AIMS: The objectives of this study are 1) to quantify the prevalence of DCIs in a primary care setting at a Malaysian University; 2) to identify patient characteristics associated with increased DCI episodes, and 3) to identify associated factors for these DCIs.
METHODS: We retrospectively collected data from 1 academic year using computerized databases at the Universiti Sains Malaysia (USM) from patients of USM's primary care. Descriptive and comparative statistics were used to characterize DCIs.
RESULTS: There were 1,317 DCIs during the study period. These were observed in a cohort of 923 patients, out of a total of 17,288 patients, representing 5,339 DCIs per 100,000 patients, or 5.3% of all patients over a 1-year period. Of the 923 exposed patients, 745 (80.7%) were exposed to 1 DCI event, 92 (10%) to 2 DCI events, 35 (3.8%) to 3 DCI events, 18 (2%) to 4 DCI events, and 33 patients (3.6%) were exposed to 5 or more DCI events. The average age of the exposed patients was 30.7 ± 15 y, and 51.5% were male. Multivariate logistic regression analysis revealed that being male (OR = 1.3; 95% CI = 1.1 - 1.5; p < 0.001), being a member of the staff (OR = 3; 95% CI = 2.5 - 3.7; p < 0.001), having 4 or more prescribers (OR = 2.8; 95% CI = 2.2 - 3.6; p < 0.001), and having 4 or more longterm therapeutic groups (OR = 2.3; 95%CI = 1.7 - 3.1; p < 0.001), were significantly associated with increased chance of exposure to DCIs.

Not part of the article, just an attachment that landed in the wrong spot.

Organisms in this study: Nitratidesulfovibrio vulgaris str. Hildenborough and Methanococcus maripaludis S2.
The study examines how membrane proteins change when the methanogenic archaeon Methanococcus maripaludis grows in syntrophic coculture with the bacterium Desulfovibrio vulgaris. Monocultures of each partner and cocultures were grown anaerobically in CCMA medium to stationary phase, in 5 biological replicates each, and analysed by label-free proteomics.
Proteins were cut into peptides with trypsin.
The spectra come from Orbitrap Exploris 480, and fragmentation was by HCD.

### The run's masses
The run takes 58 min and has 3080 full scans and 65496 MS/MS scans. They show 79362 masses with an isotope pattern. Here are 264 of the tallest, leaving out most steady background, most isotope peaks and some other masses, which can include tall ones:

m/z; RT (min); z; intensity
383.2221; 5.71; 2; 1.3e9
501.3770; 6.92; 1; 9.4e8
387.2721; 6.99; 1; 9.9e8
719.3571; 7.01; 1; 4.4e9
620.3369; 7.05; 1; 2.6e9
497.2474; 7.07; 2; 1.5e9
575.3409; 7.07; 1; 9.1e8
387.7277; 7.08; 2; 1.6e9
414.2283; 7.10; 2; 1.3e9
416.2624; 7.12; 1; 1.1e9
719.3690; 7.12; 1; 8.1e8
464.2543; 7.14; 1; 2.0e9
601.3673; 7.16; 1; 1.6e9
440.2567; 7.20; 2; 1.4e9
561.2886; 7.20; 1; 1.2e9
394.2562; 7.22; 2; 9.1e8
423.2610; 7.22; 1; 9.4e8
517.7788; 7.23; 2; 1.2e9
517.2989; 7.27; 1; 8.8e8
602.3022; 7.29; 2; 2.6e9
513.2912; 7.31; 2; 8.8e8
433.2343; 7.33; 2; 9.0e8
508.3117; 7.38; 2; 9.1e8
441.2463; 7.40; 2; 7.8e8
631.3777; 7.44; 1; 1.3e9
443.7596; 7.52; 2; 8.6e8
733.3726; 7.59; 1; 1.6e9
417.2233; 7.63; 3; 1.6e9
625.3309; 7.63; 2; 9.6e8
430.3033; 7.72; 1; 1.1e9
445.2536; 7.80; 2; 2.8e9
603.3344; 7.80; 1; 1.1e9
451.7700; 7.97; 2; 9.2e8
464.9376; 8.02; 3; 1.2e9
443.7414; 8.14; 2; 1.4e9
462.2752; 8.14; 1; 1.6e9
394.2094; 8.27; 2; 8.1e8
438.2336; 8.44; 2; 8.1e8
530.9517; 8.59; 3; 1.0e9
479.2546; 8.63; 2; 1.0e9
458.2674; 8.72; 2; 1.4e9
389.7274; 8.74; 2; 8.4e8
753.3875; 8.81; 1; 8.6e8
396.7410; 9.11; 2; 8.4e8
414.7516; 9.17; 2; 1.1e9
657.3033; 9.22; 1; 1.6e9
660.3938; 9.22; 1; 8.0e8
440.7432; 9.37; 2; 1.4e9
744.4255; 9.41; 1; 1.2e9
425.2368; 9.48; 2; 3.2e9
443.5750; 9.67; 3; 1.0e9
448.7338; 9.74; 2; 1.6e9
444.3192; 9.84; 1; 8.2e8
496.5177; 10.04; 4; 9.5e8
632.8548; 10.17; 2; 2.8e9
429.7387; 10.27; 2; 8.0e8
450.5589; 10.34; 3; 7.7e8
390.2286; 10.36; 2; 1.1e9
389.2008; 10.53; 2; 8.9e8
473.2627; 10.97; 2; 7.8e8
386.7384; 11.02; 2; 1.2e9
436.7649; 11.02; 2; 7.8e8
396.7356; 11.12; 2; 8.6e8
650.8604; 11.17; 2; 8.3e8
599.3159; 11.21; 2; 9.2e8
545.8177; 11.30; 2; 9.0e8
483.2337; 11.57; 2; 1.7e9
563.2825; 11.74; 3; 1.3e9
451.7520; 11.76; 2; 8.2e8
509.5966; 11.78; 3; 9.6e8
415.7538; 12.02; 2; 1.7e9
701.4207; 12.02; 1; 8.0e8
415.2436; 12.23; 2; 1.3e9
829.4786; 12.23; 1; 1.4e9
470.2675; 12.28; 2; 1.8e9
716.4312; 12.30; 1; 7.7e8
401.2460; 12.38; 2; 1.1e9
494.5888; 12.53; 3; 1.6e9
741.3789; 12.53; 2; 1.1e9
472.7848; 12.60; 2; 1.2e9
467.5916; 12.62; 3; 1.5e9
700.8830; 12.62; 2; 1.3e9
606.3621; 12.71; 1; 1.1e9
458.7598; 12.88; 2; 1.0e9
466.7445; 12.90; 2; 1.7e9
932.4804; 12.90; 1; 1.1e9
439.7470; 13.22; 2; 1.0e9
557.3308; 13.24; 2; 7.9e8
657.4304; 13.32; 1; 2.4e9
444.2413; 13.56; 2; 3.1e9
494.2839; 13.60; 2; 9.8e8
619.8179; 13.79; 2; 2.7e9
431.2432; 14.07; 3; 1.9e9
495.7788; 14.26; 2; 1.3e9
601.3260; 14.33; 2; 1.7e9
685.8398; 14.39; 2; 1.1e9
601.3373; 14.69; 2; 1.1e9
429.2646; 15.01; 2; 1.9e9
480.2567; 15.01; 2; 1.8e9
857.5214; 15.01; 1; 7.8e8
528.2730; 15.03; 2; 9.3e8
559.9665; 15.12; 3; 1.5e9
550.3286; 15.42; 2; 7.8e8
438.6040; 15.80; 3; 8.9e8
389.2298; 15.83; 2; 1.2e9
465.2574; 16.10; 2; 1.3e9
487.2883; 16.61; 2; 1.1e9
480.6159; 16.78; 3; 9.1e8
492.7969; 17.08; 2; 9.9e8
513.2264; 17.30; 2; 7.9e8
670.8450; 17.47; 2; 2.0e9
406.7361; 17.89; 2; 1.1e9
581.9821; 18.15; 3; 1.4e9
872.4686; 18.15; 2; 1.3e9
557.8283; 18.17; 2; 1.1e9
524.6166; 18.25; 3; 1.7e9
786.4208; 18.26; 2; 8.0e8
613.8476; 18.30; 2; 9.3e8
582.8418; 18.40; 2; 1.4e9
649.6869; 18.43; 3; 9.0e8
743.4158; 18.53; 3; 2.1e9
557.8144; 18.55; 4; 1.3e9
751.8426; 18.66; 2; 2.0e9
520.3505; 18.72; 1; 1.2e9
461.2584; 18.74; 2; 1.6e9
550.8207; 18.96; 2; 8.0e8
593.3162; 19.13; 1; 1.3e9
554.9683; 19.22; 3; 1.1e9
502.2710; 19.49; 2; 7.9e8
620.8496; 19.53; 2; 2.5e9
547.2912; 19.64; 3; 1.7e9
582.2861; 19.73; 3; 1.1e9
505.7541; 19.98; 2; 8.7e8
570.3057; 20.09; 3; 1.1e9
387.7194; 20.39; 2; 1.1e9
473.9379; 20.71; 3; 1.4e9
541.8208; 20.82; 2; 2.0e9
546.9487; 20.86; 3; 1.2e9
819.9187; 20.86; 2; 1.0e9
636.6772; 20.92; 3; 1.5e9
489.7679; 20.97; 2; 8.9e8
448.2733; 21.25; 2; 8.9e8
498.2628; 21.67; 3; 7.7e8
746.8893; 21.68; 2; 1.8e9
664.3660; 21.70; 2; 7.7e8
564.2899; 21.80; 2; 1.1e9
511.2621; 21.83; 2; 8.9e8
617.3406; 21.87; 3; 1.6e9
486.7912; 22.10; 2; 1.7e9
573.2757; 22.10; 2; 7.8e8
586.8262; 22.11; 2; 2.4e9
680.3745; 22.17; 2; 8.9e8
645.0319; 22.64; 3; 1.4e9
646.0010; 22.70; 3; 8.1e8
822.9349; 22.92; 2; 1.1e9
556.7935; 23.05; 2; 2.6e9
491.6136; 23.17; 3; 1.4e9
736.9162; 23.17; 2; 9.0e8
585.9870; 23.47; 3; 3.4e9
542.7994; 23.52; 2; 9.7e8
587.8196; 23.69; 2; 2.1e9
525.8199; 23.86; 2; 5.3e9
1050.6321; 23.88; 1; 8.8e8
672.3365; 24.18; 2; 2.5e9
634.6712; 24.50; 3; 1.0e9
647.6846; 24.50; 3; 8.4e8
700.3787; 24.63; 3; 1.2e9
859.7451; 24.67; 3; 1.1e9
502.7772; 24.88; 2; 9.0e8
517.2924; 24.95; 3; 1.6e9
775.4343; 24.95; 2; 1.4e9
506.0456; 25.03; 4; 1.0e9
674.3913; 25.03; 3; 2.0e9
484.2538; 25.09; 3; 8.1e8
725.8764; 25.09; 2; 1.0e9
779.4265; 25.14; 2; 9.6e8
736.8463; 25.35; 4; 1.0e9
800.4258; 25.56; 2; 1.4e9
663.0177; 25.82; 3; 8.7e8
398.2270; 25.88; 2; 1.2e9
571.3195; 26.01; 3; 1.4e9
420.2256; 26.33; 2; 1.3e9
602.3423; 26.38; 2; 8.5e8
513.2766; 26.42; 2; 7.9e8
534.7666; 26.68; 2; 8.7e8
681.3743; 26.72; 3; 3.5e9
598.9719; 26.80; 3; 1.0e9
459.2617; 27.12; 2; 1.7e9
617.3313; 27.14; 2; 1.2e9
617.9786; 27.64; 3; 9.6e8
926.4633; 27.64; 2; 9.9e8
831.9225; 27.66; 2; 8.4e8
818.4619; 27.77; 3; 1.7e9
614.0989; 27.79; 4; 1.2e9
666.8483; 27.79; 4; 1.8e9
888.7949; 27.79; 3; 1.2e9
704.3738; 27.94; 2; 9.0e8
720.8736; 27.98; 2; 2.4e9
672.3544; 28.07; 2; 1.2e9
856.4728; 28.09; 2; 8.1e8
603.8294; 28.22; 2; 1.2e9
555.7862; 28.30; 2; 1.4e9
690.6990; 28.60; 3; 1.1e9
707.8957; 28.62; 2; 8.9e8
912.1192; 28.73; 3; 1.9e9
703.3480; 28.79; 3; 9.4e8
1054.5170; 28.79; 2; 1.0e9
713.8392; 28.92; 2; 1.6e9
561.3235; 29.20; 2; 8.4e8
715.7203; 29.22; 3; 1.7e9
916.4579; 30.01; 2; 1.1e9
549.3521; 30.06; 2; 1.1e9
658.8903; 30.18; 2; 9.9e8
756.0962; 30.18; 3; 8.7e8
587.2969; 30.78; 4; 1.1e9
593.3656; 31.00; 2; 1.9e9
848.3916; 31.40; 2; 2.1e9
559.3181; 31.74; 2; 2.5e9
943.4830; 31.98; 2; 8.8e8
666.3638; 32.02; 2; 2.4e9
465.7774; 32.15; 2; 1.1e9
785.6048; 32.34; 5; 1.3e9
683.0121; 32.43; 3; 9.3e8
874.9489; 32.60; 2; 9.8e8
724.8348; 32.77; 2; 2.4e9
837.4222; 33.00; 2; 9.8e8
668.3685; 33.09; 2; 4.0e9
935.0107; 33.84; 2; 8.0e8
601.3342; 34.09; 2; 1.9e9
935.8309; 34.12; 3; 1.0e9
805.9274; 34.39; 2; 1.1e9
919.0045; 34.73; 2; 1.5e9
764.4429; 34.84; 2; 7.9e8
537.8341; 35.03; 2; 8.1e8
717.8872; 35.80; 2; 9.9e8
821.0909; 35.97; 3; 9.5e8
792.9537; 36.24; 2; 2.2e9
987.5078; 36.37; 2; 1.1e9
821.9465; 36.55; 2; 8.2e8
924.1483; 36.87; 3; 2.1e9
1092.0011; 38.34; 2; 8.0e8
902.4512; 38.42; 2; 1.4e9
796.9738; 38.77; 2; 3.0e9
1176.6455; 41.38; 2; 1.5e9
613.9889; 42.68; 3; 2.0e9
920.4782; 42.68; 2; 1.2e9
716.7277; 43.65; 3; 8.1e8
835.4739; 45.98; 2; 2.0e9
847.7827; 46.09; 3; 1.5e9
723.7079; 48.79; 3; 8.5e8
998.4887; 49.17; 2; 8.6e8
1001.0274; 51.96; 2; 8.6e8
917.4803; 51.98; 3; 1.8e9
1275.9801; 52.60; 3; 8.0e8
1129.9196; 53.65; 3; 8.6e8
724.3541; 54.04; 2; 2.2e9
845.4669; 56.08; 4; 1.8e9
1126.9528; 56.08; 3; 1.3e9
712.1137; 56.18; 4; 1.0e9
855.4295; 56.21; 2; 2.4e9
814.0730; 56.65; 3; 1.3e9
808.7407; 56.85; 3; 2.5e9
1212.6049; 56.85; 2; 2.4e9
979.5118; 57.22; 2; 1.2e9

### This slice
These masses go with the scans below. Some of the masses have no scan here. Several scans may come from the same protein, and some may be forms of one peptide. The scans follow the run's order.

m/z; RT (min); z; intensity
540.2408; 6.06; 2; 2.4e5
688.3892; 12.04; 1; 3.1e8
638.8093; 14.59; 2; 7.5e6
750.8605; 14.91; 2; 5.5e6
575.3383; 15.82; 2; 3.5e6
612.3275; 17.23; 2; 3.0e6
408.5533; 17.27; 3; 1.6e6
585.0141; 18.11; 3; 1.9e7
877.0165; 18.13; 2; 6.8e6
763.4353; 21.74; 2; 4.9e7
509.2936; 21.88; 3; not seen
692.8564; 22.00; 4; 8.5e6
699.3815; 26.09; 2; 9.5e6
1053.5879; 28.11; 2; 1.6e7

DISCUSSION AND CONCLUSIONS: This is the first study in Malaysia that presents data on the prevalence of DCIs. The prescription of contraindicated drugs was found to be frequent in this primary care setting. Exposure to DCI events was associated with specific socio-demographic and health status factors. Further research is needed to evaluate the relationship between health outcomes and the exposure to DCIs.
Study site: primary care Universiti Sains Malaysia (USM)